Trinity Sunday ~ Macbeth


Trinity Sunday ~ Macbeth Sermon 2015

Today is Trinity Sunday when we celebrate the Three-in-one nature of God, Father, Son and Holy Spirit.

While it may be truthfully said that we do that every Sunday, today is traditionally a day for deep exposition of scripture, and profound theological reflection. Which is why in many parishes today, the curate gets to preach. However, it’s my turn today, so I intend to ignore the Trinity completely.

Instead I want to talk about Macbeth.

A couple of weeks ago we had a triumphant performance of Handel’s Messiah – one of the greatest works of music ever written, and a great joy to hear it under this roof. Well now – this week – hot on its heels - will come another amazing achievement: as the Drama Group present Macbeth - one of the greatest plays ever written. It’s probably Shakespeare’s most famous and best known play, combining fact and fiction in a blend which raises questions about the supernatural, about witchcraft, about ambition, loyalty, honour, evil and betrayal.

Macbeth is a tragedy.

Tragedies were not invented by Shakespeare, they emerge from Greek Drama, where the word tragedy literally translated means ‘the song of a goat!’ Tragedies were by far the most popular form of drama in ancient Greece, because they focused on the Hero: the Tragic Hero. In Greek tragedy, there was a sense that the hero was not like you and me - the hero had to be a King, or great man or woman. And tragedies were all about how they fell - invariably from a great height.

The greater the hero, the greater the fall.

Tragedy gained its acceptance and respectability at the hands of no less than Aristotle, who wrote a treatise on tragedy in which he explains that the reason we like tragedies is because we experience what he called catharsis when the hero not only meets, but understands his fate.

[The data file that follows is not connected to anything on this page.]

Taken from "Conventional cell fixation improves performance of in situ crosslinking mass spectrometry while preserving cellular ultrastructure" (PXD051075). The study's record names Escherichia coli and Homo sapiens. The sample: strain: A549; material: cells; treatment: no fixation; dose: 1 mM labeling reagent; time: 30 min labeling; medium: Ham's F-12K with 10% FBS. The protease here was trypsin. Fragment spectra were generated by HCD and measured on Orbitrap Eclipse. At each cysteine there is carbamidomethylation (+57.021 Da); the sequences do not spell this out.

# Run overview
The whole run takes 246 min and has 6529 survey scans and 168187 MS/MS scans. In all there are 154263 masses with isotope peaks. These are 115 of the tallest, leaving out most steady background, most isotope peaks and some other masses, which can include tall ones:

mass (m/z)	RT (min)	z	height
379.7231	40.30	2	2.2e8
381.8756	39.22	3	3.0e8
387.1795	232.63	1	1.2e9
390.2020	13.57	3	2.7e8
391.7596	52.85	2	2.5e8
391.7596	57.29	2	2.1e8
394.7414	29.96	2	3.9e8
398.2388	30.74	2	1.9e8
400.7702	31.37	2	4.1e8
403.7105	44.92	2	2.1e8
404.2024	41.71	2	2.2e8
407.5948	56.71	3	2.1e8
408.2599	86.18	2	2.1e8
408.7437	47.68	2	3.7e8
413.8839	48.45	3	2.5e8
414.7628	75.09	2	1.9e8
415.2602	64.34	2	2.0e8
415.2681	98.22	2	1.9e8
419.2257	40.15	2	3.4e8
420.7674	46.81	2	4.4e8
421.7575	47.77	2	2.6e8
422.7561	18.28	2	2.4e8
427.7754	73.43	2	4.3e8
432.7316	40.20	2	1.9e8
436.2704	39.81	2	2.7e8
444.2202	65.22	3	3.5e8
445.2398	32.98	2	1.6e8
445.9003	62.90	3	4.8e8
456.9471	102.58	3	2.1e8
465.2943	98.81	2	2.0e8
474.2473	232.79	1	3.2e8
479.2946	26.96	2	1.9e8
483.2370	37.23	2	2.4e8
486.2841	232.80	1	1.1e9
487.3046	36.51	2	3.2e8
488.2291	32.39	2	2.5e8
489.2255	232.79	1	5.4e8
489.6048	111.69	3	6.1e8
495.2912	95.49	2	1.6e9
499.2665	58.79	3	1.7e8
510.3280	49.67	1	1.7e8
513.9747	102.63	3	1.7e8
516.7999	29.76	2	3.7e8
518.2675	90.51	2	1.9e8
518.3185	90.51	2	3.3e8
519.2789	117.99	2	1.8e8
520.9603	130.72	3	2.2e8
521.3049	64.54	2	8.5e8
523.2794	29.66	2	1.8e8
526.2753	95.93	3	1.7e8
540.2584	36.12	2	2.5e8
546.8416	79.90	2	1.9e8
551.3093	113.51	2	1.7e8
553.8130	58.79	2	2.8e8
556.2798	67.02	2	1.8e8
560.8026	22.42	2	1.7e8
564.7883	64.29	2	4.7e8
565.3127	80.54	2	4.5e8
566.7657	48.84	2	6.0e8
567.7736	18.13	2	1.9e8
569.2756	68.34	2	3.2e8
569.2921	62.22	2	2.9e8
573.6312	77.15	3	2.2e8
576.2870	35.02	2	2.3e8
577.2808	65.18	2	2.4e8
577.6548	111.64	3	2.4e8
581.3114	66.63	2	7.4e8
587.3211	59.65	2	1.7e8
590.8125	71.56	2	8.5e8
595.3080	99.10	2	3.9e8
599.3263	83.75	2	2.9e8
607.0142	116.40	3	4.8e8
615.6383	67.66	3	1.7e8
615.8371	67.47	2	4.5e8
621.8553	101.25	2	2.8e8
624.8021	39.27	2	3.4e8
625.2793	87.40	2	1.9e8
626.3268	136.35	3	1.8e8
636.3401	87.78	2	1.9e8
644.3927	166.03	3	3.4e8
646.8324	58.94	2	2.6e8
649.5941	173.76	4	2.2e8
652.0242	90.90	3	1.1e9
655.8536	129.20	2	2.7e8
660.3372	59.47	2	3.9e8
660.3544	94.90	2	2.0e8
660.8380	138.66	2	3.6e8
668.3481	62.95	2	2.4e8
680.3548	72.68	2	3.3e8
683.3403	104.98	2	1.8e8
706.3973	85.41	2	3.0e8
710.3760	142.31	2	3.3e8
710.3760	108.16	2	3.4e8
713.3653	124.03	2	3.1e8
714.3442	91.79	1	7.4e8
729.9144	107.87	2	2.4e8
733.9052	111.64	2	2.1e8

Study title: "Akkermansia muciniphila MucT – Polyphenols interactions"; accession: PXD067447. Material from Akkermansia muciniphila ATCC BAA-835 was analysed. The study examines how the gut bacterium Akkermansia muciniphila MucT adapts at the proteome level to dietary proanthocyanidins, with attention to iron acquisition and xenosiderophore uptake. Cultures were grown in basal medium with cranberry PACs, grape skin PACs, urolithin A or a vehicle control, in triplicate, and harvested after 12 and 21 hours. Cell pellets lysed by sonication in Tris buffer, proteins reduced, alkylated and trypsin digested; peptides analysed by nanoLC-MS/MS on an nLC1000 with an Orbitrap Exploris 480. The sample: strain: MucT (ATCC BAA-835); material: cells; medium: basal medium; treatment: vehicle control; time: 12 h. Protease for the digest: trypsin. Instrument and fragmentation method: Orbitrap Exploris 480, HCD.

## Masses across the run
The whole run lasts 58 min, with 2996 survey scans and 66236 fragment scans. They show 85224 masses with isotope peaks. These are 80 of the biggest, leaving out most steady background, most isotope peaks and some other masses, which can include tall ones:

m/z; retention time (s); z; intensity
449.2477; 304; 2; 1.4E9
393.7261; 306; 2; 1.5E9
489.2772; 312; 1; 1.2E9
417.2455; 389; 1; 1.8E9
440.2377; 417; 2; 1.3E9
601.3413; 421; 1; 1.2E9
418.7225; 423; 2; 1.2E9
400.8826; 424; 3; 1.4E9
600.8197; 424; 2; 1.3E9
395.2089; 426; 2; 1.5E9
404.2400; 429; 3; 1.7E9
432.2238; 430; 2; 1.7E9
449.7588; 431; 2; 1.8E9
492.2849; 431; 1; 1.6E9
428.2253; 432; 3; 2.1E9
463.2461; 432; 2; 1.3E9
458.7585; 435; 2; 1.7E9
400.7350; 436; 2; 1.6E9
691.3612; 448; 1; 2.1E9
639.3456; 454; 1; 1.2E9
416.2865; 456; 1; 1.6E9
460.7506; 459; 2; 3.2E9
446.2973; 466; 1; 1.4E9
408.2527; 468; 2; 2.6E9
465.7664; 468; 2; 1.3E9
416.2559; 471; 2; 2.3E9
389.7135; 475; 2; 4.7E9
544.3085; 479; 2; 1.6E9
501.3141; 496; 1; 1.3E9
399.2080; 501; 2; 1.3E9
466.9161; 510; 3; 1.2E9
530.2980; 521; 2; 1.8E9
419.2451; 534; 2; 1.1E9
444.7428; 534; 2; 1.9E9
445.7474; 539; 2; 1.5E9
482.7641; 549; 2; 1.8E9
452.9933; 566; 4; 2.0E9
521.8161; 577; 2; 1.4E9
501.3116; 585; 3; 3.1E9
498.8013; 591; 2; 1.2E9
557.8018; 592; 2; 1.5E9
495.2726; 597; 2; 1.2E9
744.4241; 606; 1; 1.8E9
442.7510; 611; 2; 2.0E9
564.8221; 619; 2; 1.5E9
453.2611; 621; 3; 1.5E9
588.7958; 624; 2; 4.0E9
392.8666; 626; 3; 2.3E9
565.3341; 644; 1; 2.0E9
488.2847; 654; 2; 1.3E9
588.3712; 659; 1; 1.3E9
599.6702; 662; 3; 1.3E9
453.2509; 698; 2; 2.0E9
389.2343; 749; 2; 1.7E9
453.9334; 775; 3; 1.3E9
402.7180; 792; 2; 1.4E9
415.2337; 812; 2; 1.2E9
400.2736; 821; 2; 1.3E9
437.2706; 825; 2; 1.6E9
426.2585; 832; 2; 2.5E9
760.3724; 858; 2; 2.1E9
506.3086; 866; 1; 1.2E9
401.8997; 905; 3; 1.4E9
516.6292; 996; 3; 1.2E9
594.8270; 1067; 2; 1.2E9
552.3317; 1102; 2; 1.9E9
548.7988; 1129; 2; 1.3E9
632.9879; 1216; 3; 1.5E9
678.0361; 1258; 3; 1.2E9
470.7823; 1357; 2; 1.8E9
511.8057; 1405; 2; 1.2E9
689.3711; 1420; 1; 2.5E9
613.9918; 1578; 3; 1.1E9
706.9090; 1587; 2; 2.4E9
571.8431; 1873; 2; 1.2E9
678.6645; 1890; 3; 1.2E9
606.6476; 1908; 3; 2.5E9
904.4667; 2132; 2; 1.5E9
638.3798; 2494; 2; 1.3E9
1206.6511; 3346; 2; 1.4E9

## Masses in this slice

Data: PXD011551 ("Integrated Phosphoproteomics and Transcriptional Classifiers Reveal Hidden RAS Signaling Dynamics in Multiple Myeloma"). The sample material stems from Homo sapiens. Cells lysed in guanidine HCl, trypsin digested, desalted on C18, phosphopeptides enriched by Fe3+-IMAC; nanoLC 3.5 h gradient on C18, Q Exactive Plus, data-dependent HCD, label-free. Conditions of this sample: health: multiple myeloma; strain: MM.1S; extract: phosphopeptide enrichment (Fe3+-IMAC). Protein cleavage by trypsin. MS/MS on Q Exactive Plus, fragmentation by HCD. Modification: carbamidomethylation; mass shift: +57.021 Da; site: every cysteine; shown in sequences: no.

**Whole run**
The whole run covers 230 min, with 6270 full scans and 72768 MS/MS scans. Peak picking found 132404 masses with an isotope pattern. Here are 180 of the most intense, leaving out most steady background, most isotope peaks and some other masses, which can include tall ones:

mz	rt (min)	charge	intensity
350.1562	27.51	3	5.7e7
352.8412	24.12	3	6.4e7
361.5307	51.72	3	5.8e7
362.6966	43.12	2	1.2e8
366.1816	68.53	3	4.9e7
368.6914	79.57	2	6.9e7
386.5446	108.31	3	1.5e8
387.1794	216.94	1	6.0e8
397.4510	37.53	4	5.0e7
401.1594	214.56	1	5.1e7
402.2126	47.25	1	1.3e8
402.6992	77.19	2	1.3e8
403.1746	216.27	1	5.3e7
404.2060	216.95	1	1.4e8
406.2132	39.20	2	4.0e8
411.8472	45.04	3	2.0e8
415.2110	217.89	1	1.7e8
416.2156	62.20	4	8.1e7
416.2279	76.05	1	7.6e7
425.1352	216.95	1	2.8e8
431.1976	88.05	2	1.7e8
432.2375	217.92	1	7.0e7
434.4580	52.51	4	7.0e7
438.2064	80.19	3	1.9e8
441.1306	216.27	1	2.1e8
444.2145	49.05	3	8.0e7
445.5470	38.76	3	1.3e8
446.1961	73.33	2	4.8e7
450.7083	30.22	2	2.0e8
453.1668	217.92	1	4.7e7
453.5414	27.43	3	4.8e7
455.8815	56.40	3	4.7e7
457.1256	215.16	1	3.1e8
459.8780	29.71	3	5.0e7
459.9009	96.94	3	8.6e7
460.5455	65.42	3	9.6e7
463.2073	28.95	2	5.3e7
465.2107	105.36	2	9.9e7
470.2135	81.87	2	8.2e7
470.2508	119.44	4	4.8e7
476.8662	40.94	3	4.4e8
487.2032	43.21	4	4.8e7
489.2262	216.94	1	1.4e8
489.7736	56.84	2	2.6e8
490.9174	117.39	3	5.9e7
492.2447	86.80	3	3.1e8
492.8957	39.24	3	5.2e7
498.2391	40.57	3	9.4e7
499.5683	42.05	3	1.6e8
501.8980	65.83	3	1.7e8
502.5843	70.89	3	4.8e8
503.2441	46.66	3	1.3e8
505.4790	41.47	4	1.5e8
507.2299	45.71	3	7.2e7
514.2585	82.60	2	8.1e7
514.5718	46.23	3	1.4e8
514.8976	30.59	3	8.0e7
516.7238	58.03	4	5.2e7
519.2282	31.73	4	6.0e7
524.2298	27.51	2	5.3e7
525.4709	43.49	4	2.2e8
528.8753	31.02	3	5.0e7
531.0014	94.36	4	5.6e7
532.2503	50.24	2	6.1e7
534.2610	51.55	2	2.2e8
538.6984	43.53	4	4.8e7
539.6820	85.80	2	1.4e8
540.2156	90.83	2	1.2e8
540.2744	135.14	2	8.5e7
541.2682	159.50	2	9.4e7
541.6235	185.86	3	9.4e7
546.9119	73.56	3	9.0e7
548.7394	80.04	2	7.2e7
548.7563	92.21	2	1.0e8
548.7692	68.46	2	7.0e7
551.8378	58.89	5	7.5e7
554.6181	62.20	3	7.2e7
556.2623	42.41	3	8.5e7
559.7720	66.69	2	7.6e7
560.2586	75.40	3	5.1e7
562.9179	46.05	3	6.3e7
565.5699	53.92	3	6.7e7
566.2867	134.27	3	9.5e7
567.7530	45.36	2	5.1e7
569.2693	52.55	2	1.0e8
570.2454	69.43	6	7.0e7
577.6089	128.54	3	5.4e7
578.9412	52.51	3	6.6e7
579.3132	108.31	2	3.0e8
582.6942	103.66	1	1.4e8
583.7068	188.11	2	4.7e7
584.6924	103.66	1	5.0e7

When Romeo and Juliet kill themselves; when Othello discovers that Desdemona has not been unfaithful, when St. Peter realises that Jesus has predicted that he will deny him - these are all moments of catharsis, moments of deep emotion for these characters, and they affect us, giving us a strange sense of dramatic satisfaction and closure. The realisation that occurs is the awareness of what is called the tragic flaw. Everyone, great men too, has a weakness, something which spurs them on, but which ultimately trips them up, causing them to come crashing to the floor, bringing down their world around them. Traits such as pride, jealousy, fear, or procrastination have all been classic tragic flaws.

In Macbeth’s case, it is ambition.

Such is the colour of tragedy - a great man, a fatal flaw and a catharsis - the moment of realisation prior to collapse.

Macbeth then, is a classic case.

So Macbeth is not a History play, it is a Tragedy, but there is some history to consider nevertheless. Macbeth was King of the Scots between 1040 and 1057. He was originally the great steward of Moray, when Duncan was King of Scotland. Scottish tradition had come up with a very unusual way of sharing the kingship from one generation to the next: there were two royal families who alternated. The family who were not in charge of Scotland were put in charge of the sub-kingdom of Strathclyde. But this system broke down in the 970s, causing a feud between to two families. Suffice it to say that Macbeth was from one family, and Duncan was from the other. Duncan’s son was called Malcolm (as in the play), and Malcolm did succeed Macbeth, thus returning the crown to that family once more.

Macbeth did kill Duncan in 1040, in battle, when he was attacked by him. Macbeth ruled all of Scotland until 1054, when Siward, a Northumbrian Earl invaded, in order to install Malcolm as King. Macbeth was killed some three years later, at the battle of Lumphanan.